The process itself is almost always different for each client. Each client definitely has a personality, so it’s also a very great study in psychoanalysis. It’s a great challenge to anticipate your client’s needs. It’s fun, and it’s key to be able to think like your client. My clients bring out the best in me. I often feel like I do a better job for them than for my own collections because I’m not hemmed in by my own rules and I generally keep a more open mind for them.

I think sweaters are such a mystery to many designers, and I really try to demystify that experience, but also keep the experience very collaborative, and let them join in. There are some consultants and some businesses that don’t want to let you see the magic behind the curtain, they just want you to see the finished product and not give full transparency. I really try to inform my clients of every single thing. I want my client to understand the process, so if a garment comes in and it’s $400 to make, they completely understand and appreciate all the work that went into making that $400 garment.

LASTBLOG: You mentioned that Sweaters are such a mystery to people. Why do you  think that is?

LH: I think because it’s a design process that starts with the actual piece of yarn, as opposed to other categories or other forms of design that start with a roll of fabric. With a yarn it’s a lot more difficult to understand what the final product could be. If you look at a string, you don’t realize that that string makes up all clothes, or I should say that all clothes are made up of string or yarn. With the sweater process it always starts with the yarn, and you make that into whatever fabric you want it to turn into. You are essentially an engineer. So I think that’s why it’s a mystery, but also because of all the machinery and because it’s a pretty technical field. You have to educate and immerse yourself in the world of knits. It’s less technical in the wovens’ world to have a bolt of fabric and say, “oh I want to make it into a shirt.”. But with a yarn you’re like, “Oh, I want to make this into a fair isle, four colored sweater,” and you’ve got one yarn in 4 colors. Where do you start? You have to actually know machinery, or have an excellent knowledge or understanding of machinery in order to create and make a sweater because you have to knit the fabric first. So, that’s why it’s more layered.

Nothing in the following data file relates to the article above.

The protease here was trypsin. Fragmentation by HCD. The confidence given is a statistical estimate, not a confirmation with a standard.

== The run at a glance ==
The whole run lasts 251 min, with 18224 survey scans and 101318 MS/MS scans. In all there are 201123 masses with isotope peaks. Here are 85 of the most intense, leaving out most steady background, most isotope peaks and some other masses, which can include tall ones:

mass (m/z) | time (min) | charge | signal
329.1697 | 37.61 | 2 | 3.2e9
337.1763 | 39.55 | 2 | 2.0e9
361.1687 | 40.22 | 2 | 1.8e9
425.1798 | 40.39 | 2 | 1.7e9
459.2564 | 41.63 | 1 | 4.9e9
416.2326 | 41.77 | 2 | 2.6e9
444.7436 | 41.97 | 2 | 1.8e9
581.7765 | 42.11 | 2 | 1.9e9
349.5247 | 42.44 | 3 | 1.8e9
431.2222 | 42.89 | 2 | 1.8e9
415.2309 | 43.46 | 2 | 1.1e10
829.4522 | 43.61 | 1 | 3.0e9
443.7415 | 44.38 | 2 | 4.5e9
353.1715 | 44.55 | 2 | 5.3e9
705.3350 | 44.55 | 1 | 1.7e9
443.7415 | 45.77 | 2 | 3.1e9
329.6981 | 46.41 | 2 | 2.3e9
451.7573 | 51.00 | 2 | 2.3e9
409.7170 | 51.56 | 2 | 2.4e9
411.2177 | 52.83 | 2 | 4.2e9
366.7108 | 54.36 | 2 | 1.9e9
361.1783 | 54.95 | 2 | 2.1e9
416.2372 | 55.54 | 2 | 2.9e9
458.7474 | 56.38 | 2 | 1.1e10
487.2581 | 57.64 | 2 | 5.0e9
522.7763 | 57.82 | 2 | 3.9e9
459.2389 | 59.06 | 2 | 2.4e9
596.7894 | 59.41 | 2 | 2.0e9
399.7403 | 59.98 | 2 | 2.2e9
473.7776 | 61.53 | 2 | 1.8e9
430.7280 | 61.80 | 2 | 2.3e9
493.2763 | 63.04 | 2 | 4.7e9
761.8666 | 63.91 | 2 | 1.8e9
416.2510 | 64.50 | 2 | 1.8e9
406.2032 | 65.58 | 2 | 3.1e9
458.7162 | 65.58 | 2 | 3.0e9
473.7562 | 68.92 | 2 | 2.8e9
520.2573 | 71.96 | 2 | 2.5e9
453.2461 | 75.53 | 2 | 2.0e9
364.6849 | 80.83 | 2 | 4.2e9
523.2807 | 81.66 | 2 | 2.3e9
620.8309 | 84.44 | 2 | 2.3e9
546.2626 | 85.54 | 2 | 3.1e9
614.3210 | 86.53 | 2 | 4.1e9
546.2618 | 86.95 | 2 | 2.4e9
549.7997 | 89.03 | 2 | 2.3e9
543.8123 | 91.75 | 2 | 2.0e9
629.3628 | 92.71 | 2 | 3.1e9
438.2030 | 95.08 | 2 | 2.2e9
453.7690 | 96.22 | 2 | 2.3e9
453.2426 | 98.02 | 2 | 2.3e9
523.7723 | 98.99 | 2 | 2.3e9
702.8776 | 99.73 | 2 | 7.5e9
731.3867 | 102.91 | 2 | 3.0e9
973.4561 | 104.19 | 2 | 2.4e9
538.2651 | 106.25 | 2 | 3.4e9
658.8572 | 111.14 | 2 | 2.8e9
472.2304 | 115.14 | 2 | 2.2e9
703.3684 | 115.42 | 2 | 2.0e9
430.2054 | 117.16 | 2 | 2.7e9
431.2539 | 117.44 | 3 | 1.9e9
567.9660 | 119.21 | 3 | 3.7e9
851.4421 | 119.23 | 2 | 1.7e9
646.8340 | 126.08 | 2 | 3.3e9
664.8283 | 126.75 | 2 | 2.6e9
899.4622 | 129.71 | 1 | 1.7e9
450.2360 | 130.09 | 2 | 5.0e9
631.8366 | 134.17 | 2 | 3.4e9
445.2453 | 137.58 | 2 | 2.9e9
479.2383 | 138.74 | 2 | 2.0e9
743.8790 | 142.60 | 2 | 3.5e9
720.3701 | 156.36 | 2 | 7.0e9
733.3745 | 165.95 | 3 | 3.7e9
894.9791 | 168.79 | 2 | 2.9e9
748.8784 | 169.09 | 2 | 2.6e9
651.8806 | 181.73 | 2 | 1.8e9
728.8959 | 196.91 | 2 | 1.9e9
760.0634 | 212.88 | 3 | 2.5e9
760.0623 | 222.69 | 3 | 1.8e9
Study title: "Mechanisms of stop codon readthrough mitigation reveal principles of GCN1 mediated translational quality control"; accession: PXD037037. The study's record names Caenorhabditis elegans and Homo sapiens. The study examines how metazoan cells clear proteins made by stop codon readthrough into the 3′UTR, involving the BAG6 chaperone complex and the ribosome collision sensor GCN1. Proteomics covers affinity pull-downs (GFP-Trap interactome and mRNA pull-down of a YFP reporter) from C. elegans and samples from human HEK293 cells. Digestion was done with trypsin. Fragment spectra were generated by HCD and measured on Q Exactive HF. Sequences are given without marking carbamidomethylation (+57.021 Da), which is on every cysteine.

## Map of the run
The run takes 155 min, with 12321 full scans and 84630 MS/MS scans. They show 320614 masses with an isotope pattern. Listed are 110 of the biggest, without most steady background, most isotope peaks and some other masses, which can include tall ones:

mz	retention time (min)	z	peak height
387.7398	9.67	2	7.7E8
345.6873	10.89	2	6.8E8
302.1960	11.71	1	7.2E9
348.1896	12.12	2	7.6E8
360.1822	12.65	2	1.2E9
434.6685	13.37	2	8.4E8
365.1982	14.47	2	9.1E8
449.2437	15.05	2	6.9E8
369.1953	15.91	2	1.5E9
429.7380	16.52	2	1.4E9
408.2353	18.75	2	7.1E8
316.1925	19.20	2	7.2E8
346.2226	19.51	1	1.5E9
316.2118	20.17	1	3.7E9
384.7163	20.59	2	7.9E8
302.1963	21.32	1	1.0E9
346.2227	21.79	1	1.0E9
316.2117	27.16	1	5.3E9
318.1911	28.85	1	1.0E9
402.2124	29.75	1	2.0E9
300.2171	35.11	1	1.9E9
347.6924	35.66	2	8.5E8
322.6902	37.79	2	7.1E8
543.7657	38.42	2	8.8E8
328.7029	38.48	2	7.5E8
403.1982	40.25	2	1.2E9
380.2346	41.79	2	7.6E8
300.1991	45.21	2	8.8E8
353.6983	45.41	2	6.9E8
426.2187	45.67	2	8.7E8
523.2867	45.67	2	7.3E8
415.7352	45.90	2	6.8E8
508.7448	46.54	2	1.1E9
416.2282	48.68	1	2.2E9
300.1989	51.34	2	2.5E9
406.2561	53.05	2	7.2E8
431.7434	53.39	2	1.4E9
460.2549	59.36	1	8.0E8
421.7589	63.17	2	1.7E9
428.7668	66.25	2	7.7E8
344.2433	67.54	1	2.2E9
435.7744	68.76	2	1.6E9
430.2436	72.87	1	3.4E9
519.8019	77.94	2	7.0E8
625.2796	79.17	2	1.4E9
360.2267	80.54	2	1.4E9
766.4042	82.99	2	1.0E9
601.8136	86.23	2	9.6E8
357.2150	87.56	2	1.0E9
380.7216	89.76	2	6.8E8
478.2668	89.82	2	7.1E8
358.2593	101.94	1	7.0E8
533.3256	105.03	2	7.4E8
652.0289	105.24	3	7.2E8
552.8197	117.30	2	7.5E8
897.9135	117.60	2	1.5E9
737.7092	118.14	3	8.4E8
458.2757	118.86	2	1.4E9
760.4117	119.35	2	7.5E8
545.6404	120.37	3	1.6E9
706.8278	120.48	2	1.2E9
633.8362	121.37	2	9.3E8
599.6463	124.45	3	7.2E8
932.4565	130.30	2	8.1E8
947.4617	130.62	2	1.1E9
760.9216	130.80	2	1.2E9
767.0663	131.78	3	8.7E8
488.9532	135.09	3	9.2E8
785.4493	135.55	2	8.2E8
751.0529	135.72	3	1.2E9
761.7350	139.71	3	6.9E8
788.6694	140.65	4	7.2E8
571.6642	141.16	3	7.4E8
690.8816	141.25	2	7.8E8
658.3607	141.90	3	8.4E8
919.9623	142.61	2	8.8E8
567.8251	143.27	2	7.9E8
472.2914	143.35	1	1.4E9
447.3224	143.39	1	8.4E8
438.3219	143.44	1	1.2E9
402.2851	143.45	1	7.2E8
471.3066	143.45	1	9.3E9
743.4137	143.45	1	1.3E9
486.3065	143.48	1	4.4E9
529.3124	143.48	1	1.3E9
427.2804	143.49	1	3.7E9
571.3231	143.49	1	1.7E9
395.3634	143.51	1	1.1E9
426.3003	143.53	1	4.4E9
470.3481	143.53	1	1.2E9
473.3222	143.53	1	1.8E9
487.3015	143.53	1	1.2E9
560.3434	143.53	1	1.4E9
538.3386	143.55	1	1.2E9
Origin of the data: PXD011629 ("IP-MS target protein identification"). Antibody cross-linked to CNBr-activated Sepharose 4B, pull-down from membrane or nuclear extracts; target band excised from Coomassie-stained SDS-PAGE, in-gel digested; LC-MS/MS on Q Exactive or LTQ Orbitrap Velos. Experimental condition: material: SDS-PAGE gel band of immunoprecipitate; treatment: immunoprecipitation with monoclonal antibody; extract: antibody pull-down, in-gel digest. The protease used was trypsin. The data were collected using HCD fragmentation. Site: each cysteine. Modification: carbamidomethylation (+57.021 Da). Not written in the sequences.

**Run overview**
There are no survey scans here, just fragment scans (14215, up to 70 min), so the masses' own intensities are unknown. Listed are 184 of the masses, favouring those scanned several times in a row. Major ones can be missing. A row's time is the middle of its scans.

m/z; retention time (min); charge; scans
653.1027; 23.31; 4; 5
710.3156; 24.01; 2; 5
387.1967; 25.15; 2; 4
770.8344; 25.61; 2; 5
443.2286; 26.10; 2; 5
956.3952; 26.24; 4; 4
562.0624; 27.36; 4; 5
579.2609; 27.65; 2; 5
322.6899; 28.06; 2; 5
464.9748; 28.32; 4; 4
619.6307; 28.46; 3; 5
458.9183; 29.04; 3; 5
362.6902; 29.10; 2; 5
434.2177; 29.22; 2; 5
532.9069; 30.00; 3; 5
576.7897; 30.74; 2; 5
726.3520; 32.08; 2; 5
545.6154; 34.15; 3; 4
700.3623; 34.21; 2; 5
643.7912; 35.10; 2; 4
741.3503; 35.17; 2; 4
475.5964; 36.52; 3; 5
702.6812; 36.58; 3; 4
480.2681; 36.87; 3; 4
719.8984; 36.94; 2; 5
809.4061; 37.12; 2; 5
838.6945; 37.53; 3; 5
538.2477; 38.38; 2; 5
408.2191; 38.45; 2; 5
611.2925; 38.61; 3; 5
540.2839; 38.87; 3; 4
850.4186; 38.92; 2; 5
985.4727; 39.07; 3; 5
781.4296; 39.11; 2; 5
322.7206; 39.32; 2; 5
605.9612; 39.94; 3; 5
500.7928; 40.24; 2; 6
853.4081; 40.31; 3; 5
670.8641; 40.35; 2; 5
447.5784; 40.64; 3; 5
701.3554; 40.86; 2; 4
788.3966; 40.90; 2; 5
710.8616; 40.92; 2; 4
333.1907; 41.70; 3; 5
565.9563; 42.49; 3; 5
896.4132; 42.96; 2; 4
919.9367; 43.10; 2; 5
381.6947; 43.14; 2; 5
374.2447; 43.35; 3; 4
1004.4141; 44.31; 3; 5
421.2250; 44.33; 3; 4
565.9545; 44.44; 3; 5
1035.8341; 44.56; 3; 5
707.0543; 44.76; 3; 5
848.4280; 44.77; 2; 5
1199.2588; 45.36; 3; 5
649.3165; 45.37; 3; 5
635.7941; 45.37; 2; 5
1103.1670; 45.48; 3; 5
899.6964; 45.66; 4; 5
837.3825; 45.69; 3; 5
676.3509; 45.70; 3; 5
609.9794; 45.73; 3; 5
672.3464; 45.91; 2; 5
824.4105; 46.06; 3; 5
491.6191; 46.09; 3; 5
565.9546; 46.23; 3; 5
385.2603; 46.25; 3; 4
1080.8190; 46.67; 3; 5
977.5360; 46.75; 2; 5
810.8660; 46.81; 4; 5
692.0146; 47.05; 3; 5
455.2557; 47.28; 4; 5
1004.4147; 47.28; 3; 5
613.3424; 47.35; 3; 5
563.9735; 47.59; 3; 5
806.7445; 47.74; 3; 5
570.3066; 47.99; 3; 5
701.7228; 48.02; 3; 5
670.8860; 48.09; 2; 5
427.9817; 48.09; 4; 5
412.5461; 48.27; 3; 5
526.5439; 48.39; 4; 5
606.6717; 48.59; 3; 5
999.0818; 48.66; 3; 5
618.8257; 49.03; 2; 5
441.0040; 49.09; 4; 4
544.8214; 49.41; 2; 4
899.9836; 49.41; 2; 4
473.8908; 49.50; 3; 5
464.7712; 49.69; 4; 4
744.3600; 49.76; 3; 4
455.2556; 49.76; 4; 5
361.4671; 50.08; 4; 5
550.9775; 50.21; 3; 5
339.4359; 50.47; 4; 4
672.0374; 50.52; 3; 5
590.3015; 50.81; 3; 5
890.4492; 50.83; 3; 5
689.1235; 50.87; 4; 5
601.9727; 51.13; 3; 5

“… it’s always pretty amazing to experience different forms of inspiration. At the beginning of the process some people want to bring me a garment, some people want to sketch me an idea, some people want to show me a mood board, or some people bring you some old sock they’ve found and want you to reinterpret it into a sweater.” – Lynne Hiriak

LASTBLOG: What do you see as the value of Collaboration?